Streaming movies or TV shows is a simple prospect on the Nexus 5. The screen quality is perfect for high definition video, and your chance of encountering stuttering is entirely based upon on the strength of your internet connection.
As you'd expect audio sounds better through headphones. The speaker is fairly loud, but it can get a little crackly when there are sudden jumps in volume.
Google would prefer you to use its services, so you'll find the Play umbrella of apps in the shape of Movies & TV, Games, Books, Music, Newsstand, all offering filtered windows on the Play Store content and your own collection.
Whether you're listening to music you own and load into the device, or via Google Play Music's streaming service, it all takes places within the app. The only thing is when you want to purchase stuff, it will redirect you to the Google Play Store app. It makes the experience feel disjointed, but it's not a deal breaker.
Music quality through the speaker is not very good. As I mentioned earlier, the speaker isn't very loud, and there is only one small speaker at the base of the phone. With decent headsets on, however, it sounds great.
The nice thing about KitKat is that it will show your music art and music player controls from your lock screen. Other apps will do this sometimes, too, like Spotify, but it's a nice touch that just adds to the overall experience of using the device.
Whether you're bringing over your own music or using Google Play's service, or other apps like Spotify or Rdio, you won't have much to worry about when it comes to how the Nexus 5 will handle it.
Android 4.4.4 on the Nexus 5 also offers exclusive low-power audio playback, which is supposed to be good for up to 60 hours.
Videos and multimedia are handled by a few apps depending on what you're doing. First, there is YouTube, which is an obvious one. If you're opening YouTube videos from apps like Facebook or Twitter, or from the web, they will open in the YouTube app.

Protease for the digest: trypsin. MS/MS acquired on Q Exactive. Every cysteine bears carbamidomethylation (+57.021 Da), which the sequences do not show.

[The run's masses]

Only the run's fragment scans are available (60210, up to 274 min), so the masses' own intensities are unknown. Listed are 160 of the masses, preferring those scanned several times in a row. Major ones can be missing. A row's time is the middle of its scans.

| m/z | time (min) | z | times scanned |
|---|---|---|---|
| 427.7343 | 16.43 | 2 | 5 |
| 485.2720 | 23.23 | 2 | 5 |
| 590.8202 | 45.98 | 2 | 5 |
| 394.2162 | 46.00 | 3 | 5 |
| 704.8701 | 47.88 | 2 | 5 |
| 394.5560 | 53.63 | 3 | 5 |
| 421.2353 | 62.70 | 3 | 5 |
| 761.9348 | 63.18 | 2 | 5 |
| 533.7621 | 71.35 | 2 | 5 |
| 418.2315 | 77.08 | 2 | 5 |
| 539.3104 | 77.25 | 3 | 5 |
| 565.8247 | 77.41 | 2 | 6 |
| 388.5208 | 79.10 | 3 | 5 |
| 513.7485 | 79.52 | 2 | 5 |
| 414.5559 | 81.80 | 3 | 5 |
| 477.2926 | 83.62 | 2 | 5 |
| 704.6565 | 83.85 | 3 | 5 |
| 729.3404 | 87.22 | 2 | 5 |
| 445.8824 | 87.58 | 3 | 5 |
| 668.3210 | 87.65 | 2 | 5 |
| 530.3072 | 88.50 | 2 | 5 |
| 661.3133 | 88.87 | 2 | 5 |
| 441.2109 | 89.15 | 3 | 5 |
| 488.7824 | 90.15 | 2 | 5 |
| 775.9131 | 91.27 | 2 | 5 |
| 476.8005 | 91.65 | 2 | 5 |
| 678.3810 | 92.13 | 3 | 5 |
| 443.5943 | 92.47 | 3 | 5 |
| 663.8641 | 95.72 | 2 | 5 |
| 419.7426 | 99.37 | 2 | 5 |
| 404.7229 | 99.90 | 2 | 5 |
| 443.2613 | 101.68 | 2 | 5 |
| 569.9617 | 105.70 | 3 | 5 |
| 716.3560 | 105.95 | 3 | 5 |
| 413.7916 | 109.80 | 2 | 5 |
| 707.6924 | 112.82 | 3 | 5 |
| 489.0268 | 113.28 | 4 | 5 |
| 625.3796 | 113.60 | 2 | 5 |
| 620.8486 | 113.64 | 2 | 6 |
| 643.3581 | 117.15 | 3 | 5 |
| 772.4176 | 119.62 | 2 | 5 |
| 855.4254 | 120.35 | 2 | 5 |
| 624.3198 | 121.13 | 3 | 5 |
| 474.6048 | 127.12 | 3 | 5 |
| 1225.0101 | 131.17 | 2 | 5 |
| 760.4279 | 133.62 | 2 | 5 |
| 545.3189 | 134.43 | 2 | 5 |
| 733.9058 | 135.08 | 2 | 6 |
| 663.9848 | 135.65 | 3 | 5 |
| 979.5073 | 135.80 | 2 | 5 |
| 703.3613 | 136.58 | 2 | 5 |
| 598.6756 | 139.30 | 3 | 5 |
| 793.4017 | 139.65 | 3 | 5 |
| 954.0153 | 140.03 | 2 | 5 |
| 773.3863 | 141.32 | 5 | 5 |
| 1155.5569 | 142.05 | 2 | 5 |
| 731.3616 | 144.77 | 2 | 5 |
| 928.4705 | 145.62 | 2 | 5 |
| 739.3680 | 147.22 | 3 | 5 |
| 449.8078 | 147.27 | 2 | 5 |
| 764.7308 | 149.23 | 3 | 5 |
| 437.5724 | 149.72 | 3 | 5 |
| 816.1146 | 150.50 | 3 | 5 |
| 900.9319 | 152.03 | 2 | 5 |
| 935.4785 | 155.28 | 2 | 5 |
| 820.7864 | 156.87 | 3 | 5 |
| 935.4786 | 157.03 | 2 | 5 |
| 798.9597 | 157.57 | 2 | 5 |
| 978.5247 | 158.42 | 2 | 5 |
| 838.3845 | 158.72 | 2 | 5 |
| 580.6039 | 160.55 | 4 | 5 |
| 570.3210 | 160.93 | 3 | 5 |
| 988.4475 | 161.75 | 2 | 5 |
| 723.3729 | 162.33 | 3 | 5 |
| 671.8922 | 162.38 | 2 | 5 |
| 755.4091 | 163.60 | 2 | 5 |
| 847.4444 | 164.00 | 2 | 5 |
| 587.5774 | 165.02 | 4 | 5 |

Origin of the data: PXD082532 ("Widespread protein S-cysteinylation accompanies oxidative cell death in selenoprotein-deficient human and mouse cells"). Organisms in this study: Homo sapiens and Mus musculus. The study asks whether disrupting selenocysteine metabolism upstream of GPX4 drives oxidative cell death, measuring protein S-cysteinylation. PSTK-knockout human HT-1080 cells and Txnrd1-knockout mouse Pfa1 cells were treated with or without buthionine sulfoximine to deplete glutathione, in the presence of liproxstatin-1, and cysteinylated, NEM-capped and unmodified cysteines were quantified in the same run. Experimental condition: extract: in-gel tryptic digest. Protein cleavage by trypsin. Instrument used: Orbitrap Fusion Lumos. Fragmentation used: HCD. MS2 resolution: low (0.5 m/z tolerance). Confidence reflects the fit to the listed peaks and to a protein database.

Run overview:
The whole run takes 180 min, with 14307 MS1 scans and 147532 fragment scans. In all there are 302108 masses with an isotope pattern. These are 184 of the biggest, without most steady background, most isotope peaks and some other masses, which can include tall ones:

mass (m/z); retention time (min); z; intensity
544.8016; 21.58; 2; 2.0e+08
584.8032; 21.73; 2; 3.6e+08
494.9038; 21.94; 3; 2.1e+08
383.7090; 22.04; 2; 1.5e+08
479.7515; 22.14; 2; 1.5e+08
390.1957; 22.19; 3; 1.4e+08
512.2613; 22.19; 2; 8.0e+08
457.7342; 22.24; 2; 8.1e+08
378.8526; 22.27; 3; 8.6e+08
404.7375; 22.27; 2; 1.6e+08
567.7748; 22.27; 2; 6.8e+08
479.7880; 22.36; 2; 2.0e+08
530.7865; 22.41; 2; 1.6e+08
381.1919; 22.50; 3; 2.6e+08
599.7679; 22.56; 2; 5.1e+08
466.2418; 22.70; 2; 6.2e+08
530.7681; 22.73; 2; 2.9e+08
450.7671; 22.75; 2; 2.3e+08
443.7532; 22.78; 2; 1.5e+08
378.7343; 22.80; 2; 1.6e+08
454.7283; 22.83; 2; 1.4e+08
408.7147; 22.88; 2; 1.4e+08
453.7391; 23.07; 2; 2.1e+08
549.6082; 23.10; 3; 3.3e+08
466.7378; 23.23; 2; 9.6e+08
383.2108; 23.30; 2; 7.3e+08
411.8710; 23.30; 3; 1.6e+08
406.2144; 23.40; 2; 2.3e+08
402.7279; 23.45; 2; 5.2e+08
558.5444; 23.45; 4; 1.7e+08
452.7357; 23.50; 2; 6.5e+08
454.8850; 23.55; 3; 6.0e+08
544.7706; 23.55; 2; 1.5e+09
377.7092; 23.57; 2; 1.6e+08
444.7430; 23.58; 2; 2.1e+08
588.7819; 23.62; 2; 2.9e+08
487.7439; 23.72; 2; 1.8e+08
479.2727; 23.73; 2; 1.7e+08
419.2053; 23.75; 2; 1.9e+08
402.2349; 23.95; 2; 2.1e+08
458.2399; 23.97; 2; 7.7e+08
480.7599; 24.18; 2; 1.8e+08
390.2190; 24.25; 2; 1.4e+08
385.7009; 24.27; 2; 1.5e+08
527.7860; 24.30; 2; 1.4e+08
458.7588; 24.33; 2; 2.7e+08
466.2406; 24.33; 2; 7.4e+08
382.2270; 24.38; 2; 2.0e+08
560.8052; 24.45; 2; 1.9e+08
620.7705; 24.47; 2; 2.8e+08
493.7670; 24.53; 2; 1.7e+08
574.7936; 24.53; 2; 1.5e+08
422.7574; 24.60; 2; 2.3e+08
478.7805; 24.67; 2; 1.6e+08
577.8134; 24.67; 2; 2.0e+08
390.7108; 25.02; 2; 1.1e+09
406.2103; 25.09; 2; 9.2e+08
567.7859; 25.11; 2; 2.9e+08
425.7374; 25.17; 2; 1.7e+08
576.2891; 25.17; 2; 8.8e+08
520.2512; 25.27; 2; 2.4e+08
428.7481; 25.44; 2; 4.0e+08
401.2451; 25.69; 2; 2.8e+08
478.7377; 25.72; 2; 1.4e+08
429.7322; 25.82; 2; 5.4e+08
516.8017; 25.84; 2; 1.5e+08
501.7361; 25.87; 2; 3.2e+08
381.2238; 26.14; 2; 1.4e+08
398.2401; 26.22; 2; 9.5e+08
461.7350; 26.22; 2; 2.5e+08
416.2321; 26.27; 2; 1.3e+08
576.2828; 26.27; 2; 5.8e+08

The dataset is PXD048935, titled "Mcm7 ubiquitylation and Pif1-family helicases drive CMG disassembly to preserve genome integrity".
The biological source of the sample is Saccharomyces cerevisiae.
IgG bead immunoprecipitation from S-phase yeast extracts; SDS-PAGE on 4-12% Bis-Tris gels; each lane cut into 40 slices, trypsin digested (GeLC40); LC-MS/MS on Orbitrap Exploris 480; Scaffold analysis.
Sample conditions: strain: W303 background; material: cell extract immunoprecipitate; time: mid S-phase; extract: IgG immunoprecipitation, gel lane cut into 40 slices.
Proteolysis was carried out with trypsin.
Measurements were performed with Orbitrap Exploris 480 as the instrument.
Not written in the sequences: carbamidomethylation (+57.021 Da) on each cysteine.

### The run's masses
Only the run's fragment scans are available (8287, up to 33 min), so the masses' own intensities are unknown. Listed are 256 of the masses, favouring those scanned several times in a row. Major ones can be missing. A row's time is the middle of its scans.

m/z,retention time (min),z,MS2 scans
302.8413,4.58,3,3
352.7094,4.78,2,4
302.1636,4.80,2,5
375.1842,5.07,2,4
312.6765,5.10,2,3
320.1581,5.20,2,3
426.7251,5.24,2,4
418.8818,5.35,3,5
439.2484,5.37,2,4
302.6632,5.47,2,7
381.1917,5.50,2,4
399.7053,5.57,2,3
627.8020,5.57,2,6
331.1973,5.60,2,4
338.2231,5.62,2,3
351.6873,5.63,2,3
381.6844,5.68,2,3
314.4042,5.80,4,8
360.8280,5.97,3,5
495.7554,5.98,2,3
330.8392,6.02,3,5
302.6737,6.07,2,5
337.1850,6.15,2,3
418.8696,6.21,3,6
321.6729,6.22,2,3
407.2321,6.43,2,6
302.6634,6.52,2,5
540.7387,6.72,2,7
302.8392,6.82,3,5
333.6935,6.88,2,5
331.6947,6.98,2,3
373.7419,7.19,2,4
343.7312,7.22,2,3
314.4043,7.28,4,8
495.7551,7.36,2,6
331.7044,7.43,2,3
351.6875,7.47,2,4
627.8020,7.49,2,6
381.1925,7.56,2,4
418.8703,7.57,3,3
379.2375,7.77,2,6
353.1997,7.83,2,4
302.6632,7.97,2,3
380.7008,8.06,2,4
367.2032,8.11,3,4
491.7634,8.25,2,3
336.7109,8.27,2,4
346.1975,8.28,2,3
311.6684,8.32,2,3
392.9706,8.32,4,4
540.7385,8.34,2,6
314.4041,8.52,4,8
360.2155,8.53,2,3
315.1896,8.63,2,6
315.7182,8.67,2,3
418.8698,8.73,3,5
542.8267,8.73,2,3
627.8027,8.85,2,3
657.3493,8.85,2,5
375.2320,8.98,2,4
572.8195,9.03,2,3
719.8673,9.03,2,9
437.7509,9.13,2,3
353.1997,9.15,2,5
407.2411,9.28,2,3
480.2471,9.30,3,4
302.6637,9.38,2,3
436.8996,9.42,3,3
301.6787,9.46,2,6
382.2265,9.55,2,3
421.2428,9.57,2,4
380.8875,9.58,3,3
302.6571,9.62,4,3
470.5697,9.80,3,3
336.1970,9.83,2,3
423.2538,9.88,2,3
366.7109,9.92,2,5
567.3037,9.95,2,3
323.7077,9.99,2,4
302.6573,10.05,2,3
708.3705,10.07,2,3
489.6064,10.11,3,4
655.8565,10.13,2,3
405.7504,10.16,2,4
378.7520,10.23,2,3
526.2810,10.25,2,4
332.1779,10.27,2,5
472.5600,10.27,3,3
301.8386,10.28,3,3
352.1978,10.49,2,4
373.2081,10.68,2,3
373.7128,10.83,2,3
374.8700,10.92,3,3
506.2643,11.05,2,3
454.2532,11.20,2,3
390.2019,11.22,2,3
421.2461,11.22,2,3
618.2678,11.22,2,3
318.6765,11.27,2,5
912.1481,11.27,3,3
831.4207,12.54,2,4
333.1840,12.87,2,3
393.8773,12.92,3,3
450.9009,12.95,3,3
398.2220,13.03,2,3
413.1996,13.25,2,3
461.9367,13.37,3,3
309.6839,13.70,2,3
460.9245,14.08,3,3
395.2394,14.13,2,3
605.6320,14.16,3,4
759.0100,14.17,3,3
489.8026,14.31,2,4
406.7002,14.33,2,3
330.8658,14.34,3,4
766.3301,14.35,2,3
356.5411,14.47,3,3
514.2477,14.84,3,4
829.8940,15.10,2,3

Otherwise, you guessed it, it's more Google Play stuff.
If you're on the home screen, you'll see the film icon that says "Play Movies & T.." and in the app list it's shown as "Play Movies &.." It's a little ridiculous, but what you're looking at is Play Movies & TV.
If you have a Google Play account, you can download and stream movies and TV shows. The nice thing about that is if you're offline, you can still view your downloaded movies.
If this is your first Android device, or your first time using Google Play for multimedia, you should know that when you purchase something, it's yours. At least as far as playing it when you want, on any Android device you want.
This means you can play your content on your Nexus 5, and other Android tablets and phones running Android 4.0 or higher, which is pretty great.
HD movies and TV video quality and sound have been great, but we do have to reiterate that it sounds best through a headset given the Nexus 5's speaker issues.
In all, the video quality is generally good whether you're viewing streaming or downloaded content, or videos recorded with the device, and even better when viewed in HD thanks to the 1080p display.
For gamers the Nexus 5 can handle pretty much anything you throw it at it. Extensive sessions with simple games like Nimble Quest presented no problems, and neither did graphically intensive titles such as Asphalt 8 or Frontline Commando.
If you do plan on playing a lot of games, or you'd like to store an extensive music or video library on your Nexus 5 then you should definitely opt for the 32GB version.
It's worth remembering that you can upload 15GB of files to Google Drive, or use Google+ as an unlimited photo backup, as long as you store them at standard size (the longest edge must be 2048 pixels or less). You can also store up to 20,000 of your own songs in the cloud with Play Music and stream them to your Nexus 5.